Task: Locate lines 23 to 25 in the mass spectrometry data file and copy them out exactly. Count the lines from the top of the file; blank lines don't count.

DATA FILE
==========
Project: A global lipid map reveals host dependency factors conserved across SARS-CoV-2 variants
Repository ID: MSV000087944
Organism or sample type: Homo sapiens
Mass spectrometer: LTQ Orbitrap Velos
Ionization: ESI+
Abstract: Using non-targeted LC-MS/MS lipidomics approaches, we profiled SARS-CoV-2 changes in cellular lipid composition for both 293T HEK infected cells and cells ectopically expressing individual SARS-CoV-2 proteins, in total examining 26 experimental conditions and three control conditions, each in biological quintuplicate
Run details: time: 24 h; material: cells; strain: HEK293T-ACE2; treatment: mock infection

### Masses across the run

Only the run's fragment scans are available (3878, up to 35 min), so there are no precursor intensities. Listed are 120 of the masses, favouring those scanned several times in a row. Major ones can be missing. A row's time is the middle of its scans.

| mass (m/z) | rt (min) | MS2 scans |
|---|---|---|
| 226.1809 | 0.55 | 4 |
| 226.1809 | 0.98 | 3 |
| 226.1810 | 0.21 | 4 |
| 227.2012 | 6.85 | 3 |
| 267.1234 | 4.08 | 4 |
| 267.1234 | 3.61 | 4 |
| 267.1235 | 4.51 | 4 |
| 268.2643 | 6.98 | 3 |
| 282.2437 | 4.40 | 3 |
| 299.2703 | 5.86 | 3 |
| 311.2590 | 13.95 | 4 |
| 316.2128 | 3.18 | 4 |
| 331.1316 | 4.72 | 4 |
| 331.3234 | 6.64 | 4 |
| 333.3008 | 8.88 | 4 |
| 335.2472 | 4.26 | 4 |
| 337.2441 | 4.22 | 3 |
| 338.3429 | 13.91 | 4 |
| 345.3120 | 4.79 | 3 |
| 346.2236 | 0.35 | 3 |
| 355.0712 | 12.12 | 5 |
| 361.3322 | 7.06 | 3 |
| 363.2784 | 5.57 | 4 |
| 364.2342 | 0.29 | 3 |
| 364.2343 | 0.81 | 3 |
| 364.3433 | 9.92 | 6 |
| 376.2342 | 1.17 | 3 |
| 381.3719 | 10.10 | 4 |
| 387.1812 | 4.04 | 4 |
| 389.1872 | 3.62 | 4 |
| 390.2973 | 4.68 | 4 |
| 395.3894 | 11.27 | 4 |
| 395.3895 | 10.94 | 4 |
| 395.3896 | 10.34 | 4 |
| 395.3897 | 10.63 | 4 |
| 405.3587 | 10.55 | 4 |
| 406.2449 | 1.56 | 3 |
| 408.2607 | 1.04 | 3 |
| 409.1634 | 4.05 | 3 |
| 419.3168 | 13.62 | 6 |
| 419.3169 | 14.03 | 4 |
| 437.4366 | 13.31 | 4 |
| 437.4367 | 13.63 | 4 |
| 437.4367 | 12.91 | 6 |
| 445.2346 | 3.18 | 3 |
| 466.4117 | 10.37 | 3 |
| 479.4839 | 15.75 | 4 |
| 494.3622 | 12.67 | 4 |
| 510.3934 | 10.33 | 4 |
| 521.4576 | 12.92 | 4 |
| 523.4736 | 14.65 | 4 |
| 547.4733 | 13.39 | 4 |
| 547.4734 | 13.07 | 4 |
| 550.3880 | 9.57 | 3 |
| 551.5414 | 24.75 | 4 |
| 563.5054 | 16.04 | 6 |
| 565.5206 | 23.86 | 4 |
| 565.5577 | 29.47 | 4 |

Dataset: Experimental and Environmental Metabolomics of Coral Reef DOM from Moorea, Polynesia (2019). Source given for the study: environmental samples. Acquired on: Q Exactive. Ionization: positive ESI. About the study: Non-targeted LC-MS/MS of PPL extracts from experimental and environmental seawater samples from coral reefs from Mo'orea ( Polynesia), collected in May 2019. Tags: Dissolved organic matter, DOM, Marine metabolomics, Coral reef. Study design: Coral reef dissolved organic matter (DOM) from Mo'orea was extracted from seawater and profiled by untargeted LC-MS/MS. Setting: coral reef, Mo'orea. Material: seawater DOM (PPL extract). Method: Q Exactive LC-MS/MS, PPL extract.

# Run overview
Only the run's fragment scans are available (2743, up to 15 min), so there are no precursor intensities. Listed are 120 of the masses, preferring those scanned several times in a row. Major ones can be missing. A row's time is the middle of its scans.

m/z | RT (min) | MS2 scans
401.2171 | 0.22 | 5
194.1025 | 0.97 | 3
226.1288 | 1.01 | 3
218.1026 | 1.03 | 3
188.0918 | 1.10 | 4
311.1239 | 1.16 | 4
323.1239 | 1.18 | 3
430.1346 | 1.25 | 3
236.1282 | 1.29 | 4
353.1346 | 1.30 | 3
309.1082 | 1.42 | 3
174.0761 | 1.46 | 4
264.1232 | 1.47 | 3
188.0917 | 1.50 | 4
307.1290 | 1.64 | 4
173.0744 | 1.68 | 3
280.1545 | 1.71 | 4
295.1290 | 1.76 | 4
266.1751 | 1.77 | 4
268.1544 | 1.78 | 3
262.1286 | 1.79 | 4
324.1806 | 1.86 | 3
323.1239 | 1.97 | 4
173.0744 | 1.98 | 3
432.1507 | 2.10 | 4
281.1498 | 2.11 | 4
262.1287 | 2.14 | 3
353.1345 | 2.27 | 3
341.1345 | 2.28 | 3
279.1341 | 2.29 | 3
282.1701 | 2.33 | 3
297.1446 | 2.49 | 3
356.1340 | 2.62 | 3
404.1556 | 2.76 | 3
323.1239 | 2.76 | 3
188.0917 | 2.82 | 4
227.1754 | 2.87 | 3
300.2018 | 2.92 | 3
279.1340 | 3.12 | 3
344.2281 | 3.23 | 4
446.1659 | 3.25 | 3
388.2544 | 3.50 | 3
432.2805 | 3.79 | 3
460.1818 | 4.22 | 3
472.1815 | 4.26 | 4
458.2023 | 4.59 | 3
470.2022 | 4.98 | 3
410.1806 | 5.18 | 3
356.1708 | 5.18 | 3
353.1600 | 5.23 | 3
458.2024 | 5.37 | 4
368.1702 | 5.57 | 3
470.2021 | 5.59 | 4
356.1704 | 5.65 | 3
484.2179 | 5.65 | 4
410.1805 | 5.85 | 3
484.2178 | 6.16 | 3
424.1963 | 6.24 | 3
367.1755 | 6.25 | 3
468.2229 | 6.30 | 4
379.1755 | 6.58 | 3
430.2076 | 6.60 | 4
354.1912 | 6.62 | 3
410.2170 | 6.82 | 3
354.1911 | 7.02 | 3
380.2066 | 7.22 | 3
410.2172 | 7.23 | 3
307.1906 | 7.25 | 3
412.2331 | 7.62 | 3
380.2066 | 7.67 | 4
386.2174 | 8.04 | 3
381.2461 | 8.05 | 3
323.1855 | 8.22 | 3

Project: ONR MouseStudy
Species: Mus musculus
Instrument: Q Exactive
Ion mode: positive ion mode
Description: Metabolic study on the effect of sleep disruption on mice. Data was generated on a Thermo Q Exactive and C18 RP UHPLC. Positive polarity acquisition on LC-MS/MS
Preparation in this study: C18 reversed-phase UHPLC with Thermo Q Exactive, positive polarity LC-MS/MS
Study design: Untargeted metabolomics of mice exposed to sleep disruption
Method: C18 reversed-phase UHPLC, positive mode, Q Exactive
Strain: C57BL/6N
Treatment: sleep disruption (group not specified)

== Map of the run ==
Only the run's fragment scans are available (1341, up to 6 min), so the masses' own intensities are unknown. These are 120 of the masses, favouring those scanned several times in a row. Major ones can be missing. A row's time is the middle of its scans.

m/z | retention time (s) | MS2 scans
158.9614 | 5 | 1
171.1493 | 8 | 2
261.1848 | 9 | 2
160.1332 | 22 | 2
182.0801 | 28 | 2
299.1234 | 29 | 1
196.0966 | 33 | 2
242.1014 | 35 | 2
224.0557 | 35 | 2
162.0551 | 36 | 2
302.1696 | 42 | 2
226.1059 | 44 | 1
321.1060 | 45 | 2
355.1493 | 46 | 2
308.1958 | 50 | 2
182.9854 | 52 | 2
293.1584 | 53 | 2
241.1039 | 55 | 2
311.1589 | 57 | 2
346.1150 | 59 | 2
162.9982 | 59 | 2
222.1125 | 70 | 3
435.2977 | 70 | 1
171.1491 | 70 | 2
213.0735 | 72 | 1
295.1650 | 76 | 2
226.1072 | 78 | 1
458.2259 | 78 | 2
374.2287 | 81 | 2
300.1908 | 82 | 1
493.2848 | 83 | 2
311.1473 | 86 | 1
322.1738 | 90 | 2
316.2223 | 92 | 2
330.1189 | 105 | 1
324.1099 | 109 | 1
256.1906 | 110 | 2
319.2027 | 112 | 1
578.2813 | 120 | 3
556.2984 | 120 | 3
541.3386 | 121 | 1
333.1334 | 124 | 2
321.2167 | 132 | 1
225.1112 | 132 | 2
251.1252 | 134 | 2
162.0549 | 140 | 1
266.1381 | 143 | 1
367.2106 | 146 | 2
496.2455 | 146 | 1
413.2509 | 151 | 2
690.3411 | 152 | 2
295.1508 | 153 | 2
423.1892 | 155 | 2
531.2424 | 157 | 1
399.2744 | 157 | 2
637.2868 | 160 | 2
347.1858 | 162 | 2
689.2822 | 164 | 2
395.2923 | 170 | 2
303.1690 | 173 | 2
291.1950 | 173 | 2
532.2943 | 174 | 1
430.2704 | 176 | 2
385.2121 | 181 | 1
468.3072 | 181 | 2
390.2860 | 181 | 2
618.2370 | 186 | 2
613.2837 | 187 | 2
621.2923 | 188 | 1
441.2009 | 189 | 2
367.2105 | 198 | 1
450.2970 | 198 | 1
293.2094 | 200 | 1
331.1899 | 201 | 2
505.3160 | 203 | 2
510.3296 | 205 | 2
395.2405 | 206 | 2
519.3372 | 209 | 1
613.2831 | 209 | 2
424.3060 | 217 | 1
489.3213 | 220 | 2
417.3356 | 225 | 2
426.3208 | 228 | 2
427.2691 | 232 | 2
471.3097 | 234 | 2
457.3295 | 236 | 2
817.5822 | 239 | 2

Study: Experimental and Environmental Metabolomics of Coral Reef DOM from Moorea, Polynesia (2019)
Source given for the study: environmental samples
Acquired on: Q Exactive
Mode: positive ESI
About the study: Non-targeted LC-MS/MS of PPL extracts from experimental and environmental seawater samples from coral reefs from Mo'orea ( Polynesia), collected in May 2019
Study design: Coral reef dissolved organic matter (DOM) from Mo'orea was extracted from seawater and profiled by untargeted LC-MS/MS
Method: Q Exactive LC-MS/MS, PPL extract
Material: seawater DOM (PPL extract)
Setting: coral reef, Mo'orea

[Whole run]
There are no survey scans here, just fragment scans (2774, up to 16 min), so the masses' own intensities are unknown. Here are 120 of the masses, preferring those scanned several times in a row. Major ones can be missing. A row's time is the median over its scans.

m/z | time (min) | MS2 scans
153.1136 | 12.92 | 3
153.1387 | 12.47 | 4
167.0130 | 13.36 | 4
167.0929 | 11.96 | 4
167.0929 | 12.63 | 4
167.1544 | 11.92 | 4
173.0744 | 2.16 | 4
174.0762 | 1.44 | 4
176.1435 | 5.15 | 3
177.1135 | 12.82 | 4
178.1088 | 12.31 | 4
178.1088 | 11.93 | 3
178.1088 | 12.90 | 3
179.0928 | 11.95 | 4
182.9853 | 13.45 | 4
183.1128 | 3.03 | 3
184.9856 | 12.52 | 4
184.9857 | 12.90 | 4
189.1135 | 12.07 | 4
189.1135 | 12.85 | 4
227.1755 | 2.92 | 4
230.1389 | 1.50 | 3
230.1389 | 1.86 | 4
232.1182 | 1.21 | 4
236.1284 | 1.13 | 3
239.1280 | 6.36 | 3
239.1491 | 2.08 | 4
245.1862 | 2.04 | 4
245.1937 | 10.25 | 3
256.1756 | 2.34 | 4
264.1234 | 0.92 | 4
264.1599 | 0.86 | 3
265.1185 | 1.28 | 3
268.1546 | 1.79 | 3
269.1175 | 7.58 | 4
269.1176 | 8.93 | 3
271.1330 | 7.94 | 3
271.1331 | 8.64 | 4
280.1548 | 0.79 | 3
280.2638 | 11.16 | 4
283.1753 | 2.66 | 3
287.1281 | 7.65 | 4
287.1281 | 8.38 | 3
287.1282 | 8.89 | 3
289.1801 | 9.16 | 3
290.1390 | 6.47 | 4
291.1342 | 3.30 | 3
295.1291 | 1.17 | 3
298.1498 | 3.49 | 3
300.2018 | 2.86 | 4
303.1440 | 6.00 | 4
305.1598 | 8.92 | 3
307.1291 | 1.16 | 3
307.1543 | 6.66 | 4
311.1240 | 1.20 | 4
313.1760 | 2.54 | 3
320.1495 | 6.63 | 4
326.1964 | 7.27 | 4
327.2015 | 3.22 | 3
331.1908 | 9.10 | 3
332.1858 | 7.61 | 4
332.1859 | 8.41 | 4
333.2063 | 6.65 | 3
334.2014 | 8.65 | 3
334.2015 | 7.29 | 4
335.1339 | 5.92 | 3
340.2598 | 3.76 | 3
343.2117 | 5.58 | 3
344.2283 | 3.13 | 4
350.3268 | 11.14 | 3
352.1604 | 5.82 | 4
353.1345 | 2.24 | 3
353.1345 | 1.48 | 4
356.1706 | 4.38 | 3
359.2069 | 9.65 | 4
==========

| 316.2128 | 3.18 | 4 |
| 331.1316 | 4.72 | 4 |
| 331.3234 | 6.64 | 4 |